VERY BRIEF REVIEW: Trauma is the most common cause of morbidity and mortality in children, with more than 10 million children in the United States presenting to the emergency department each year for treatment of traumatic injuries. Computed tomography (CT) scan is a widely used diagnostic modality in the evaluation of trauma patients. The speed, accessibility, and level of anatomic detail provided by computed tomography (CT) scans have made them an attractive diagnostic and screening tool since the 1970s. Over the past two decades, concern has risen about risk of future malignancy as a result of exposure to ionizing radiation in children, given the vulnerability of developing organs and the many remaining years of life in which cancer may develop. Prior studies have documented disparities in overall doses of radiation to which pediatric trauma patients are exposed in different practice settings, with a specific eye toward variability in the use of pediatric-specific parameters when scanning children. Clinical prediction rules and guidelines have been derived utilizing retrospective and prospective data to assist clinicians regarding appropriate utilization of CT in blunt trauma of the head, chest, abdomen and pelvis. While studies demonstrate that implementation of evidence-based imaging guidelines has the ability to decrease CT utilization for trauma, acceptance at individual centers is variable, even among pediatric trauma centers where some these guidelines have been developed. Analysis of rates of CT scans performed of the head, thorax, and abdomen was performed based on AIS by body region, and according to trauma center level designation. Multiple CT scans done on the same patient in the same body region were counted only once. Stand-alone adult or combined pediatric/adult trauma centers were treated similarly in this study and designated based on their highest overall adult level of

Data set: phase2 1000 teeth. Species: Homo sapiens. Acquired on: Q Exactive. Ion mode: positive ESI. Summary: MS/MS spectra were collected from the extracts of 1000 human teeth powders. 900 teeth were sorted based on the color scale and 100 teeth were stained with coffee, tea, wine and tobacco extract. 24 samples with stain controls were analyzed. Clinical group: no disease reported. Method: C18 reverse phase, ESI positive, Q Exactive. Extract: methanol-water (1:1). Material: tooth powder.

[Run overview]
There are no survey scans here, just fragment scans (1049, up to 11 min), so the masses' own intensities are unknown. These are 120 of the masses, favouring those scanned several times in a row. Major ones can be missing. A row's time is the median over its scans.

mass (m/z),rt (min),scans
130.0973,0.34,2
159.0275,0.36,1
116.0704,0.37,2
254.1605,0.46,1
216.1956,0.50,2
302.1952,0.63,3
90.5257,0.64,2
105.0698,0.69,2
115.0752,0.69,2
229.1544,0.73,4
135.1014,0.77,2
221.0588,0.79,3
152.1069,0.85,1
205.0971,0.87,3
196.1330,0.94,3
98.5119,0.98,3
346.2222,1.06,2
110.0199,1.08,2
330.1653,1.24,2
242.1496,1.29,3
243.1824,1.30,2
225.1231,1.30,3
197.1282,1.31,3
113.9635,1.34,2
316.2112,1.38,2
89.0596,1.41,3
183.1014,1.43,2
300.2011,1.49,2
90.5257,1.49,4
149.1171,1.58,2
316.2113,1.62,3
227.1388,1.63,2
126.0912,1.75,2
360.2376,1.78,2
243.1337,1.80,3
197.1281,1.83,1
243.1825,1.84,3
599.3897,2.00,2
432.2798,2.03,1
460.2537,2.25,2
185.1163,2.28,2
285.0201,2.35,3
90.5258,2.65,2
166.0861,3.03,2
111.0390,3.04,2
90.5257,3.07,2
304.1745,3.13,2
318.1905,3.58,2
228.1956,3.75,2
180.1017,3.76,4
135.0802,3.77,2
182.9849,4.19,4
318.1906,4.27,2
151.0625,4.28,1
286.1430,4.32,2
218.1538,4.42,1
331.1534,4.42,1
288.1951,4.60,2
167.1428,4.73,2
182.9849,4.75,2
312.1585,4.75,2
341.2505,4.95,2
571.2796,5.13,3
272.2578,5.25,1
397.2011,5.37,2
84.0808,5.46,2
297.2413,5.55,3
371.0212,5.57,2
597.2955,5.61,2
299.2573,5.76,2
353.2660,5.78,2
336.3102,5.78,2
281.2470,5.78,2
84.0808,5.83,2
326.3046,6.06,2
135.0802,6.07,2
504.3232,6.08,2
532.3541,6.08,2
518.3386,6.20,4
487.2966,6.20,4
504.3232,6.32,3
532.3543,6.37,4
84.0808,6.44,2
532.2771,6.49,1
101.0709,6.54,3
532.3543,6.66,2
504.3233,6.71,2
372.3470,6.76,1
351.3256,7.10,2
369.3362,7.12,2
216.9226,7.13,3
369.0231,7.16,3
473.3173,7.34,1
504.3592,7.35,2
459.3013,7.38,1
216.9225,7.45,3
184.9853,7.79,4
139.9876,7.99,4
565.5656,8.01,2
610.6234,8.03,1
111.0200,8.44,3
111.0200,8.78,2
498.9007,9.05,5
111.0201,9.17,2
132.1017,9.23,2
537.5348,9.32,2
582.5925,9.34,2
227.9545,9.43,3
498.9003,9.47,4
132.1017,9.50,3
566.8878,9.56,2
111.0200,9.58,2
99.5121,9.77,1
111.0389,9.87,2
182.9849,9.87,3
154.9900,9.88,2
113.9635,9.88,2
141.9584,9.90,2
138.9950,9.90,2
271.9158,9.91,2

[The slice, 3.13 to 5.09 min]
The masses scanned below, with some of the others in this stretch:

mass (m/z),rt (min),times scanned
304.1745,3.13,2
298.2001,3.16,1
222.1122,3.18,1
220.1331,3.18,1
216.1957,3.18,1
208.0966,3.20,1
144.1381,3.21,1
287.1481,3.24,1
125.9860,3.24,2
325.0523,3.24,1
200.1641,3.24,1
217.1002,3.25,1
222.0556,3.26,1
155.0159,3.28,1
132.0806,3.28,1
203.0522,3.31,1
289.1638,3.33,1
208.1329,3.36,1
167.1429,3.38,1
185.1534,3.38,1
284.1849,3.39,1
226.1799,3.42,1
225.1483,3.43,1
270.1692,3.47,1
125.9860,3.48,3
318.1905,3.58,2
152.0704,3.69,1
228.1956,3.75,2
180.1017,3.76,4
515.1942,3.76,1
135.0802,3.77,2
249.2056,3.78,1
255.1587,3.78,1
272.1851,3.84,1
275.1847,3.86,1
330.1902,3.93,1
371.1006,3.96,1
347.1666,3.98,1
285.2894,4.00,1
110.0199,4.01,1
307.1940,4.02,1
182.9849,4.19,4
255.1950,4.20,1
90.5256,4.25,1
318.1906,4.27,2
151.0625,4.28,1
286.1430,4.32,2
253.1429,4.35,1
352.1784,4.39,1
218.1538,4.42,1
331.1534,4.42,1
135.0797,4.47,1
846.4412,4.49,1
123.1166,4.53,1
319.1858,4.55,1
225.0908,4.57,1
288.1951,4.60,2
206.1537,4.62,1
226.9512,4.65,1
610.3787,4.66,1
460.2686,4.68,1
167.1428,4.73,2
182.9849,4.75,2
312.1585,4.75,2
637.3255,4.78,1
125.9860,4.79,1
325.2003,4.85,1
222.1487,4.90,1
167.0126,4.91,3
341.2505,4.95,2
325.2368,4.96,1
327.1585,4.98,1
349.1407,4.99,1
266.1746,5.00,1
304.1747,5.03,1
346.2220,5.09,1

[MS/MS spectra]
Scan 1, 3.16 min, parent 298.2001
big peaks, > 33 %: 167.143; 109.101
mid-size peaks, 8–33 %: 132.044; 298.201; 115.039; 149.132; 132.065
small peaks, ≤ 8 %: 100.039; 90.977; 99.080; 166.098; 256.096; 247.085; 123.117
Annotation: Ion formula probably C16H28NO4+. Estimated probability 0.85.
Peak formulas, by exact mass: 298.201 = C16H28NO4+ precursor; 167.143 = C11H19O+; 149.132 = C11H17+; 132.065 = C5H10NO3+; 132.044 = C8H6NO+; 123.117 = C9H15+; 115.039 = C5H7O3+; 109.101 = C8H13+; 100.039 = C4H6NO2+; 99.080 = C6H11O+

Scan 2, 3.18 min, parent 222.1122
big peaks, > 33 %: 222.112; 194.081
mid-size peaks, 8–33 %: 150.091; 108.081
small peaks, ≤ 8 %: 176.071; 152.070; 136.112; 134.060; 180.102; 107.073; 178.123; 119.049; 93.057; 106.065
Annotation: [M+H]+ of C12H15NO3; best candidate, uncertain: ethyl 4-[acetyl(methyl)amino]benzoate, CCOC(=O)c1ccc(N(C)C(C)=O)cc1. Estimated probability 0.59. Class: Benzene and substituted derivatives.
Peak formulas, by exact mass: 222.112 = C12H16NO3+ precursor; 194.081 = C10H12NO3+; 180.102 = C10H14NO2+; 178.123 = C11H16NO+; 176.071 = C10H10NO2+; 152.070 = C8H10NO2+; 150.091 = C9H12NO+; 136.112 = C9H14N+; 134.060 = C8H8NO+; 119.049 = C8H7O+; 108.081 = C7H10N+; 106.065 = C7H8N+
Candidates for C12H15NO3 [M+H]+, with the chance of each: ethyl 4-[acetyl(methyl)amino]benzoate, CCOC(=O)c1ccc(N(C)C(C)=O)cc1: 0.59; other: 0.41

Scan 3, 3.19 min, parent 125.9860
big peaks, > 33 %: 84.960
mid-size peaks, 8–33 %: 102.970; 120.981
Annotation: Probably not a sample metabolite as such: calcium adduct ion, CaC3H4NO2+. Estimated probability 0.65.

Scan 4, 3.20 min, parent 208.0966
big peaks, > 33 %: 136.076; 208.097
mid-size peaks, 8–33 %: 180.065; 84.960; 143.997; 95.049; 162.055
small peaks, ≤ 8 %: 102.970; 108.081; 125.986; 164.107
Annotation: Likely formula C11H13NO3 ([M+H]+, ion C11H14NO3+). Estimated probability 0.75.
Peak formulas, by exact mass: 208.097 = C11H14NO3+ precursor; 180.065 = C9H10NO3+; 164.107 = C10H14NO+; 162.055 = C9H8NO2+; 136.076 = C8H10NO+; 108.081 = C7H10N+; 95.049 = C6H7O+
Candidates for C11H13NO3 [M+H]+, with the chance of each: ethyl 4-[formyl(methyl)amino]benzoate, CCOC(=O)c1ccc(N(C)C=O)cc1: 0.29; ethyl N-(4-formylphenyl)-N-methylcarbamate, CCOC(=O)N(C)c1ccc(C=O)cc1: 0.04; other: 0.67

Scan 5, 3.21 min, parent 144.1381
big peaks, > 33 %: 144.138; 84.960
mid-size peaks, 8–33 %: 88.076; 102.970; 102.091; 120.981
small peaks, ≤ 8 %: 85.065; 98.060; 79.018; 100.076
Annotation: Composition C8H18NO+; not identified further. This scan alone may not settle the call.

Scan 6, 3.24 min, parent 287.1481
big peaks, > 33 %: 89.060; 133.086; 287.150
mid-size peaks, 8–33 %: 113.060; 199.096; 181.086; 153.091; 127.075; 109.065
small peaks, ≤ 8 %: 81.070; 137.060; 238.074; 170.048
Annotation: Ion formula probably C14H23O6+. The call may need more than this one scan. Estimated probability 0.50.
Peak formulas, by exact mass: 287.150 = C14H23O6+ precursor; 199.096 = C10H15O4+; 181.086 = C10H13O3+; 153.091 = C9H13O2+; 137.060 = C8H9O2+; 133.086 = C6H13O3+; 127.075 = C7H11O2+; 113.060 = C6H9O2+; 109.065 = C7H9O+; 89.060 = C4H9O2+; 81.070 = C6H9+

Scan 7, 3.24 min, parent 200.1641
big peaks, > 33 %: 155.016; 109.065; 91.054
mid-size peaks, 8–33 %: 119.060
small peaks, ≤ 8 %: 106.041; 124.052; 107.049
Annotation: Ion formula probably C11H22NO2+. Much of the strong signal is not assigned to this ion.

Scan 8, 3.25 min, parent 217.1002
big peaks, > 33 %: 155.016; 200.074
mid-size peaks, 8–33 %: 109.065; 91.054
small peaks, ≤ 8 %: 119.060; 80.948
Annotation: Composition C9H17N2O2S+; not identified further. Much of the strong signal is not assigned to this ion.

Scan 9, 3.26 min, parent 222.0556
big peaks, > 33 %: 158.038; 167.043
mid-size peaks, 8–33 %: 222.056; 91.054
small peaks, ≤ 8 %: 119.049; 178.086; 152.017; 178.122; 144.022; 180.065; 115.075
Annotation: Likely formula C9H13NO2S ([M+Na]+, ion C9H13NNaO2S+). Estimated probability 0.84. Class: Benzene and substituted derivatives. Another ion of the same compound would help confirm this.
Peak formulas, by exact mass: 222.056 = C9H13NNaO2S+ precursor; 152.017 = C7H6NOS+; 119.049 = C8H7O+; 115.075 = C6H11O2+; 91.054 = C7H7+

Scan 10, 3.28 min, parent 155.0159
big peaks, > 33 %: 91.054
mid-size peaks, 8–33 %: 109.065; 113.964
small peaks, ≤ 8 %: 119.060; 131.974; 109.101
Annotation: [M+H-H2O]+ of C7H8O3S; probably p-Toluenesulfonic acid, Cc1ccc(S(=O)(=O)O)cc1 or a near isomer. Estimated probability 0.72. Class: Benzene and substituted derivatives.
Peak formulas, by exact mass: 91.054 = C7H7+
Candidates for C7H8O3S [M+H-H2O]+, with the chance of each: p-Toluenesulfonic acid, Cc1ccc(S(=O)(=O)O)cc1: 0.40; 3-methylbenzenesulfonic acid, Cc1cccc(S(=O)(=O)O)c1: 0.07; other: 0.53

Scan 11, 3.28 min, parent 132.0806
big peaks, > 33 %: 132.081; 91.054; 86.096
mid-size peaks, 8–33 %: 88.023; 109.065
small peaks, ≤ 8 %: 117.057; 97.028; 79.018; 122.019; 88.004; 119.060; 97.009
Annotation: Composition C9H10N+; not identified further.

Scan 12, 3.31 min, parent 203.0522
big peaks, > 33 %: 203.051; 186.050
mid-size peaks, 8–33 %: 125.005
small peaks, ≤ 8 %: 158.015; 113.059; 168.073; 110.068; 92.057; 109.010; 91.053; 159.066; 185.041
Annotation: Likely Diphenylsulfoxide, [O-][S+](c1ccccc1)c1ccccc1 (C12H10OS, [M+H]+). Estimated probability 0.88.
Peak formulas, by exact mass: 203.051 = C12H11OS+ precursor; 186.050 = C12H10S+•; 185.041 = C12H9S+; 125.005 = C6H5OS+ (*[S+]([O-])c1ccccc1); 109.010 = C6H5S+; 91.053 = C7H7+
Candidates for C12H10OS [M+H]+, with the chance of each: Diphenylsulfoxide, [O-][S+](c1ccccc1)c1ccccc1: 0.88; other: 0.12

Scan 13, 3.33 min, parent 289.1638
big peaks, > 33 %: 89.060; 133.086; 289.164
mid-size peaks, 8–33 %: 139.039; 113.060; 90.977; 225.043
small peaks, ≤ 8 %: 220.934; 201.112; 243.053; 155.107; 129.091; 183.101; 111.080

accreditation. Only stand-alone pediatric trauma centers were analyzed separately as pediatric trauma centers.